Just when I’d felt that gold and silver prices were due for a nice upwards surge, they were hit by a double, or even triple, whammy and lost their recent gains. That was until they saw a pick-up in Europe over the US Thanksgiving holiday due to the emergence of a worrying strain of a new coronavirus mutation in Africa.
I was somewhat at a loss to explain why they were so badly affected initially and believe they will continue to recover when more rational analysis returns. I could be mistaken, though, as, in this writer’s view, current markets are behaving far from rationally.
Firstly, let us consider the two events that primarily had such a negative effect on precious metals when things had previously looked to be going swimmingly for them.
At the end of the previous week, a speech by Fed governor Christopher Waller seemed to have an adverse impact on prices. Waller is considered to be one of the more ‘hawkish’ figures on the Fed’s board so his views on what path the central bank should follow, given the current inflation worries, should not have come as a surprise to anyone.
Waller was advocating a more rapid tapering process than the Fed had appeared to be following, in turn leading to a possible raising of interest rates perhaps a little sooner next year than had previously been envisaged.
The publicity appeared to contribute to a drop in the price of gold, which previously had looked to have been consolidating around the $1,860 level. It also appeared to help shave more than a dollar off the silver price, which had earlier regained the $25 mark, still well below where many silver bulls feel it should be.
But this was only the half of it!
On Monday morning last week, just as U.S. markets were opening, President Biden announced that he would be nominating existing Fed chair, Jerome Powell, for another 4-year term in this position. This news, although not unexpected, seemed to have the effect of taking gold back to the $1,780s.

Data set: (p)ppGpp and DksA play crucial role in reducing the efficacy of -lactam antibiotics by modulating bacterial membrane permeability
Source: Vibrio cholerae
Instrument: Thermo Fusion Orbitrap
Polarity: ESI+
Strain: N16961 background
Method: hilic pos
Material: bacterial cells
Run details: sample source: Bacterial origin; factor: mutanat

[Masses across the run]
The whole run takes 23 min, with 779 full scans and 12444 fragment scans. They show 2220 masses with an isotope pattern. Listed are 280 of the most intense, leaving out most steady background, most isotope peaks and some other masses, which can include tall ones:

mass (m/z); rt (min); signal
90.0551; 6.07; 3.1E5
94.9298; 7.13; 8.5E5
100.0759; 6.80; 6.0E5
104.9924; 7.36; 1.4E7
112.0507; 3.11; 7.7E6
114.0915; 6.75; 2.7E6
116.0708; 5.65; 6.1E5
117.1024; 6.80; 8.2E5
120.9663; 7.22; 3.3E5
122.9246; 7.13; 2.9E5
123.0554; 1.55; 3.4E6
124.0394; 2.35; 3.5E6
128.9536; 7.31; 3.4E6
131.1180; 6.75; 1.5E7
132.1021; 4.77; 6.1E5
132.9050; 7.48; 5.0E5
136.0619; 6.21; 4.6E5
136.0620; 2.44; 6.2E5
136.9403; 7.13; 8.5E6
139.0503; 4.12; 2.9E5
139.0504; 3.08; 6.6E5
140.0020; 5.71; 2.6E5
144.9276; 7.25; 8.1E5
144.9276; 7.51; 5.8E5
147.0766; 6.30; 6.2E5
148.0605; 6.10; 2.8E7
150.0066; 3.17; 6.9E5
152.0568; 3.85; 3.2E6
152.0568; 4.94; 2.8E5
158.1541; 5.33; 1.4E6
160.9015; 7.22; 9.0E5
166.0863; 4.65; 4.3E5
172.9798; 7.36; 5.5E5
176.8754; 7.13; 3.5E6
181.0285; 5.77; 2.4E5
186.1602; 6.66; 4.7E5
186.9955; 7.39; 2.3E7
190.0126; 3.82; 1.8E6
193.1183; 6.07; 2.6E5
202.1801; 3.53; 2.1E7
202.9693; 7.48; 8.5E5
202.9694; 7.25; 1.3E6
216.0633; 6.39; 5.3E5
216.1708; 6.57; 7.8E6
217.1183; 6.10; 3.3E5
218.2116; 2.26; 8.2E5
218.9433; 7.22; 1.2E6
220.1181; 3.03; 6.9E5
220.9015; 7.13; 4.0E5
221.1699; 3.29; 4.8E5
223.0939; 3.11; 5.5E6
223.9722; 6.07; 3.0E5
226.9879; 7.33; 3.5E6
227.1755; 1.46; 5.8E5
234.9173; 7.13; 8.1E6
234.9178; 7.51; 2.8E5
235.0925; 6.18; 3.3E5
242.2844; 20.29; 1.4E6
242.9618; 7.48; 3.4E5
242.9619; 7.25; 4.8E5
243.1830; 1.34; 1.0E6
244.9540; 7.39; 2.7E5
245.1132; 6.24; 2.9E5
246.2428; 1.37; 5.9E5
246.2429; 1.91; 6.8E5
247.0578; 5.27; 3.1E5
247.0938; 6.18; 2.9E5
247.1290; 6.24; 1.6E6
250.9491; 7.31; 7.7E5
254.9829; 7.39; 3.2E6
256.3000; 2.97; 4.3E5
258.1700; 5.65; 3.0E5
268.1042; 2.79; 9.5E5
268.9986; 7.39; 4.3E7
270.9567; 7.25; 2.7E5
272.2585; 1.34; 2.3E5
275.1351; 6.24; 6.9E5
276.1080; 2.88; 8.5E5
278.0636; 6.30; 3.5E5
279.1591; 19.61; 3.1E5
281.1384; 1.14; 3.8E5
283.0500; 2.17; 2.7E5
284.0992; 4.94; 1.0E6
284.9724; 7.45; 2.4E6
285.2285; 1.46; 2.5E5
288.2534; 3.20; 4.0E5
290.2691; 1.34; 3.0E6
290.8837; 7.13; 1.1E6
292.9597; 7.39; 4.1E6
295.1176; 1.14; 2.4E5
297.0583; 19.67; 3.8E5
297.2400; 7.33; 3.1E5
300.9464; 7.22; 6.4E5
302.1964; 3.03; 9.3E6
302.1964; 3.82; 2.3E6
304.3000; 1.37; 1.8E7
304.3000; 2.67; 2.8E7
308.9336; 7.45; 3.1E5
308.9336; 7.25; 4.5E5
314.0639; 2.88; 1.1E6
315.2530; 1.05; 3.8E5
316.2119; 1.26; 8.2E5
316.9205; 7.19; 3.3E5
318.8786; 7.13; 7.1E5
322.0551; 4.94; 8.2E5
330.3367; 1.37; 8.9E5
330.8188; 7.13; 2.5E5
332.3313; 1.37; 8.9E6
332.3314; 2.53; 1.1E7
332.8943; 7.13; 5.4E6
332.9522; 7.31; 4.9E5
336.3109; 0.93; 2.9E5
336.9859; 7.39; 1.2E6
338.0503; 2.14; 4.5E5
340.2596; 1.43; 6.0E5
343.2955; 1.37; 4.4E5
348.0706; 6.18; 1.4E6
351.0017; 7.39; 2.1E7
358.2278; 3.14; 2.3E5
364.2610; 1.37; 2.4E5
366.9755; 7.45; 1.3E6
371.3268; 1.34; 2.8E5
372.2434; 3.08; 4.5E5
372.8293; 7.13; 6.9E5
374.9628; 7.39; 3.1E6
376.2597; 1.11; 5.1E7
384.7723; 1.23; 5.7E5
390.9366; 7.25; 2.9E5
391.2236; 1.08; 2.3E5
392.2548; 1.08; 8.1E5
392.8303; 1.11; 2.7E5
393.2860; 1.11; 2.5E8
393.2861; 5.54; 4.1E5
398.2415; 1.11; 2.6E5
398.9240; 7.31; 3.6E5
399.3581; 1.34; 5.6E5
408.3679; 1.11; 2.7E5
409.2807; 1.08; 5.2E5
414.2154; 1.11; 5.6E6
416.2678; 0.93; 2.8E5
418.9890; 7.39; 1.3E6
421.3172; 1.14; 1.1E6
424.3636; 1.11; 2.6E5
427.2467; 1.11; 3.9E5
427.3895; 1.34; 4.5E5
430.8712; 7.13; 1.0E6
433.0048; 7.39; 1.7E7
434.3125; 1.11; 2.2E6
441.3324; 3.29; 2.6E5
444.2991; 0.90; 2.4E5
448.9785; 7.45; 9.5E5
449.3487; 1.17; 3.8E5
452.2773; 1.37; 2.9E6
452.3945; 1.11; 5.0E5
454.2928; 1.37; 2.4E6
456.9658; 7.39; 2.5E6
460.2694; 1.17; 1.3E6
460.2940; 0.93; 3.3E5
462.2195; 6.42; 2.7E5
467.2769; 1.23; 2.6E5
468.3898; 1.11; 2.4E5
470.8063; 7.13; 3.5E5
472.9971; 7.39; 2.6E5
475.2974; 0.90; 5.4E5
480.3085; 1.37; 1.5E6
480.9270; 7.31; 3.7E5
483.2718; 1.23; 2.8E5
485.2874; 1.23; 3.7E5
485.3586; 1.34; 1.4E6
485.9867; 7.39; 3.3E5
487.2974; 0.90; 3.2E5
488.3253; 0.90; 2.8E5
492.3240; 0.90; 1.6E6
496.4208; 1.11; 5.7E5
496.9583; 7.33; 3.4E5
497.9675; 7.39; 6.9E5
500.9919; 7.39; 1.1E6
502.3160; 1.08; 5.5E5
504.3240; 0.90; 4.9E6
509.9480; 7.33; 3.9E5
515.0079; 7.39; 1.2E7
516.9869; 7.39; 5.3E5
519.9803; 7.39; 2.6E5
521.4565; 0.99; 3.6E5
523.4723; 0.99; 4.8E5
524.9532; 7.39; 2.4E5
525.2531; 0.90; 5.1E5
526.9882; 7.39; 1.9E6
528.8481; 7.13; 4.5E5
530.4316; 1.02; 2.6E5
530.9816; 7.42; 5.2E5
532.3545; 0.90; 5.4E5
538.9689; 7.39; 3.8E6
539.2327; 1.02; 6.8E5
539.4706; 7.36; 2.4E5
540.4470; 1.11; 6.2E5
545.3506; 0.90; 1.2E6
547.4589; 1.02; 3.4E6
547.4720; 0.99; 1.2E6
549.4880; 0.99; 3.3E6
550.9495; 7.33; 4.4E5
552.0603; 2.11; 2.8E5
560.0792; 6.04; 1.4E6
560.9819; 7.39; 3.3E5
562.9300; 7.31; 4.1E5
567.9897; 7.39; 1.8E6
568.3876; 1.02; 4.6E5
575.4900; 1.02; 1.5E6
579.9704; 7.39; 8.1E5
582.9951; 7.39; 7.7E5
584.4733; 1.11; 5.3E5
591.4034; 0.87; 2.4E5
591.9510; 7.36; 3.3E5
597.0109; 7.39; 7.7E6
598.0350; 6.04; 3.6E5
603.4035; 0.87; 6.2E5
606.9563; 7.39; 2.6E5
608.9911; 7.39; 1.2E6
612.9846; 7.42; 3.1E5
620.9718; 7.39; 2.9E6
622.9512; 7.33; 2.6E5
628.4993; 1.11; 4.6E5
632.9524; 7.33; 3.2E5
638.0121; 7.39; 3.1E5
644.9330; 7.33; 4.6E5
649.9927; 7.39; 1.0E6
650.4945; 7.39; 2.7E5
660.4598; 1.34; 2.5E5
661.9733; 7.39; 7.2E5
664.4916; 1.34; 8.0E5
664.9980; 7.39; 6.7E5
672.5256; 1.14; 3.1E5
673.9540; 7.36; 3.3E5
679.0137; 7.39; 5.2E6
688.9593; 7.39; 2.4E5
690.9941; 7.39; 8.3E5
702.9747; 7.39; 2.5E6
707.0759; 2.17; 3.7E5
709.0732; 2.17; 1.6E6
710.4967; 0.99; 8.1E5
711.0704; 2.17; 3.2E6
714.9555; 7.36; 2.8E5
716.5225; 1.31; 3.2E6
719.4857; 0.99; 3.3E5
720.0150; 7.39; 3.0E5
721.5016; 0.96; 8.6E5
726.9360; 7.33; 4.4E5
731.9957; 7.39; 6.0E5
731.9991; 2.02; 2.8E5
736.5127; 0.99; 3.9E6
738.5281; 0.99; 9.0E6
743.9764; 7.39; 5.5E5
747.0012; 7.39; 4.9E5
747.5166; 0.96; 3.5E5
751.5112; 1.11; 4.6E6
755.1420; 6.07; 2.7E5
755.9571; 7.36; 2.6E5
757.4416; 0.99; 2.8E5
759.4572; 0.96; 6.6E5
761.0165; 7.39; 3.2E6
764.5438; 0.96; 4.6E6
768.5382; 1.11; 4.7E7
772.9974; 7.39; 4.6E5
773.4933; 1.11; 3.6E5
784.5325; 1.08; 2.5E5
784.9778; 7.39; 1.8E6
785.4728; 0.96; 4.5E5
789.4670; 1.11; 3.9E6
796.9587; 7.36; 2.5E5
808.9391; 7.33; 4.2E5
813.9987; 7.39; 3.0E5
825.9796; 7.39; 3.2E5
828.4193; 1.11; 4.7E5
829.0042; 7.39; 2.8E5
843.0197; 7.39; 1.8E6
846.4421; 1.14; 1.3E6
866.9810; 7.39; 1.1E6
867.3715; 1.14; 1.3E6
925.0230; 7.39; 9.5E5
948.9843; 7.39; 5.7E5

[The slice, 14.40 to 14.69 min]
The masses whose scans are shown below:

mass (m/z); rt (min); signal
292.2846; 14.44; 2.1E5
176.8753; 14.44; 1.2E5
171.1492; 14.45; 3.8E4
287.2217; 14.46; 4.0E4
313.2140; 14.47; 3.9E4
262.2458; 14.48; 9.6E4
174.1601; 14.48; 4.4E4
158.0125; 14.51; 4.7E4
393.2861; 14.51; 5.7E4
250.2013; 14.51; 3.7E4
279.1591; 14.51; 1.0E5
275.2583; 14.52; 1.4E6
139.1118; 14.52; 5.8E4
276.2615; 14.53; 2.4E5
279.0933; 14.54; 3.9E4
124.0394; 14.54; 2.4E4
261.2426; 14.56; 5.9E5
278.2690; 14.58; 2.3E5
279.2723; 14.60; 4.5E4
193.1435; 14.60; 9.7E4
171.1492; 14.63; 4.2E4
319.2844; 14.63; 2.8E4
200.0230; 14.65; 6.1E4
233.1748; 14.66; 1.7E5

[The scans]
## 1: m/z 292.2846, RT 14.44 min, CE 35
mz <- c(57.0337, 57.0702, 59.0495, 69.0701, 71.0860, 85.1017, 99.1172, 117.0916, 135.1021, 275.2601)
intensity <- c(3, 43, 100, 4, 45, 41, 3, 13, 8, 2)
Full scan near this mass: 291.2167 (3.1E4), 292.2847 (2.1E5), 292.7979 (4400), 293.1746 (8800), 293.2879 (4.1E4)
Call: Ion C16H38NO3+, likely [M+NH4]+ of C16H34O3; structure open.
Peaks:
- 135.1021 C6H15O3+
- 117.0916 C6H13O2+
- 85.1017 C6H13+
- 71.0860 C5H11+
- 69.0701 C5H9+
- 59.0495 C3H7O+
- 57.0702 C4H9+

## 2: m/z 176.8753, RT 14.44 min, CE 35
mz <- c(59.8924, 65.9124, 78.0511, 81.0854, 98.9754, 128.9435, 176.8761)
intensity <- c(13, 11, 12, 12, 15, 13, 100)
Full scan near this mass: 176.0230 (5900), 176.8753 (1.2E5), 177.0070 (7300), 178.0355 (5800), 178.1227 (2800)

To me, the market reaction to this was even more irrational than that to the Waller statement. Powell may have been a Trump appointee, but he plowed his own furrow, frequently at odds with the views of the former President.
Powell has been largely responsible for guiding the Fed through its so far relatively ‘dovish’ tapering policy and in keeping interest rates ultra-low. He had been pretty adamant that the recent Fed program of tapering and retaining low interest rates would continue until unemployment fell to the supposed ‘maximum’ level of around 3.5% – the point where it had settled pre-Covid pandemic.
Perhaps the markets had been assuming that Powell would be let go and replaced by Fed governor Lael Brainard, who was thought to be even more ‘dovish’ than Powell. As it turned out, Brainard was appointed to the position of Fed vice chair, which puts her in line to take over the Fed’s top position when Powell’s new term ends in 2026 – although a possible change in the Presidency in 2024 could make this less than a certainty. Powell’s re-appointment strengthened the dollar too, which was also seen as something of an additional negative for precious metals prices (another whammy!).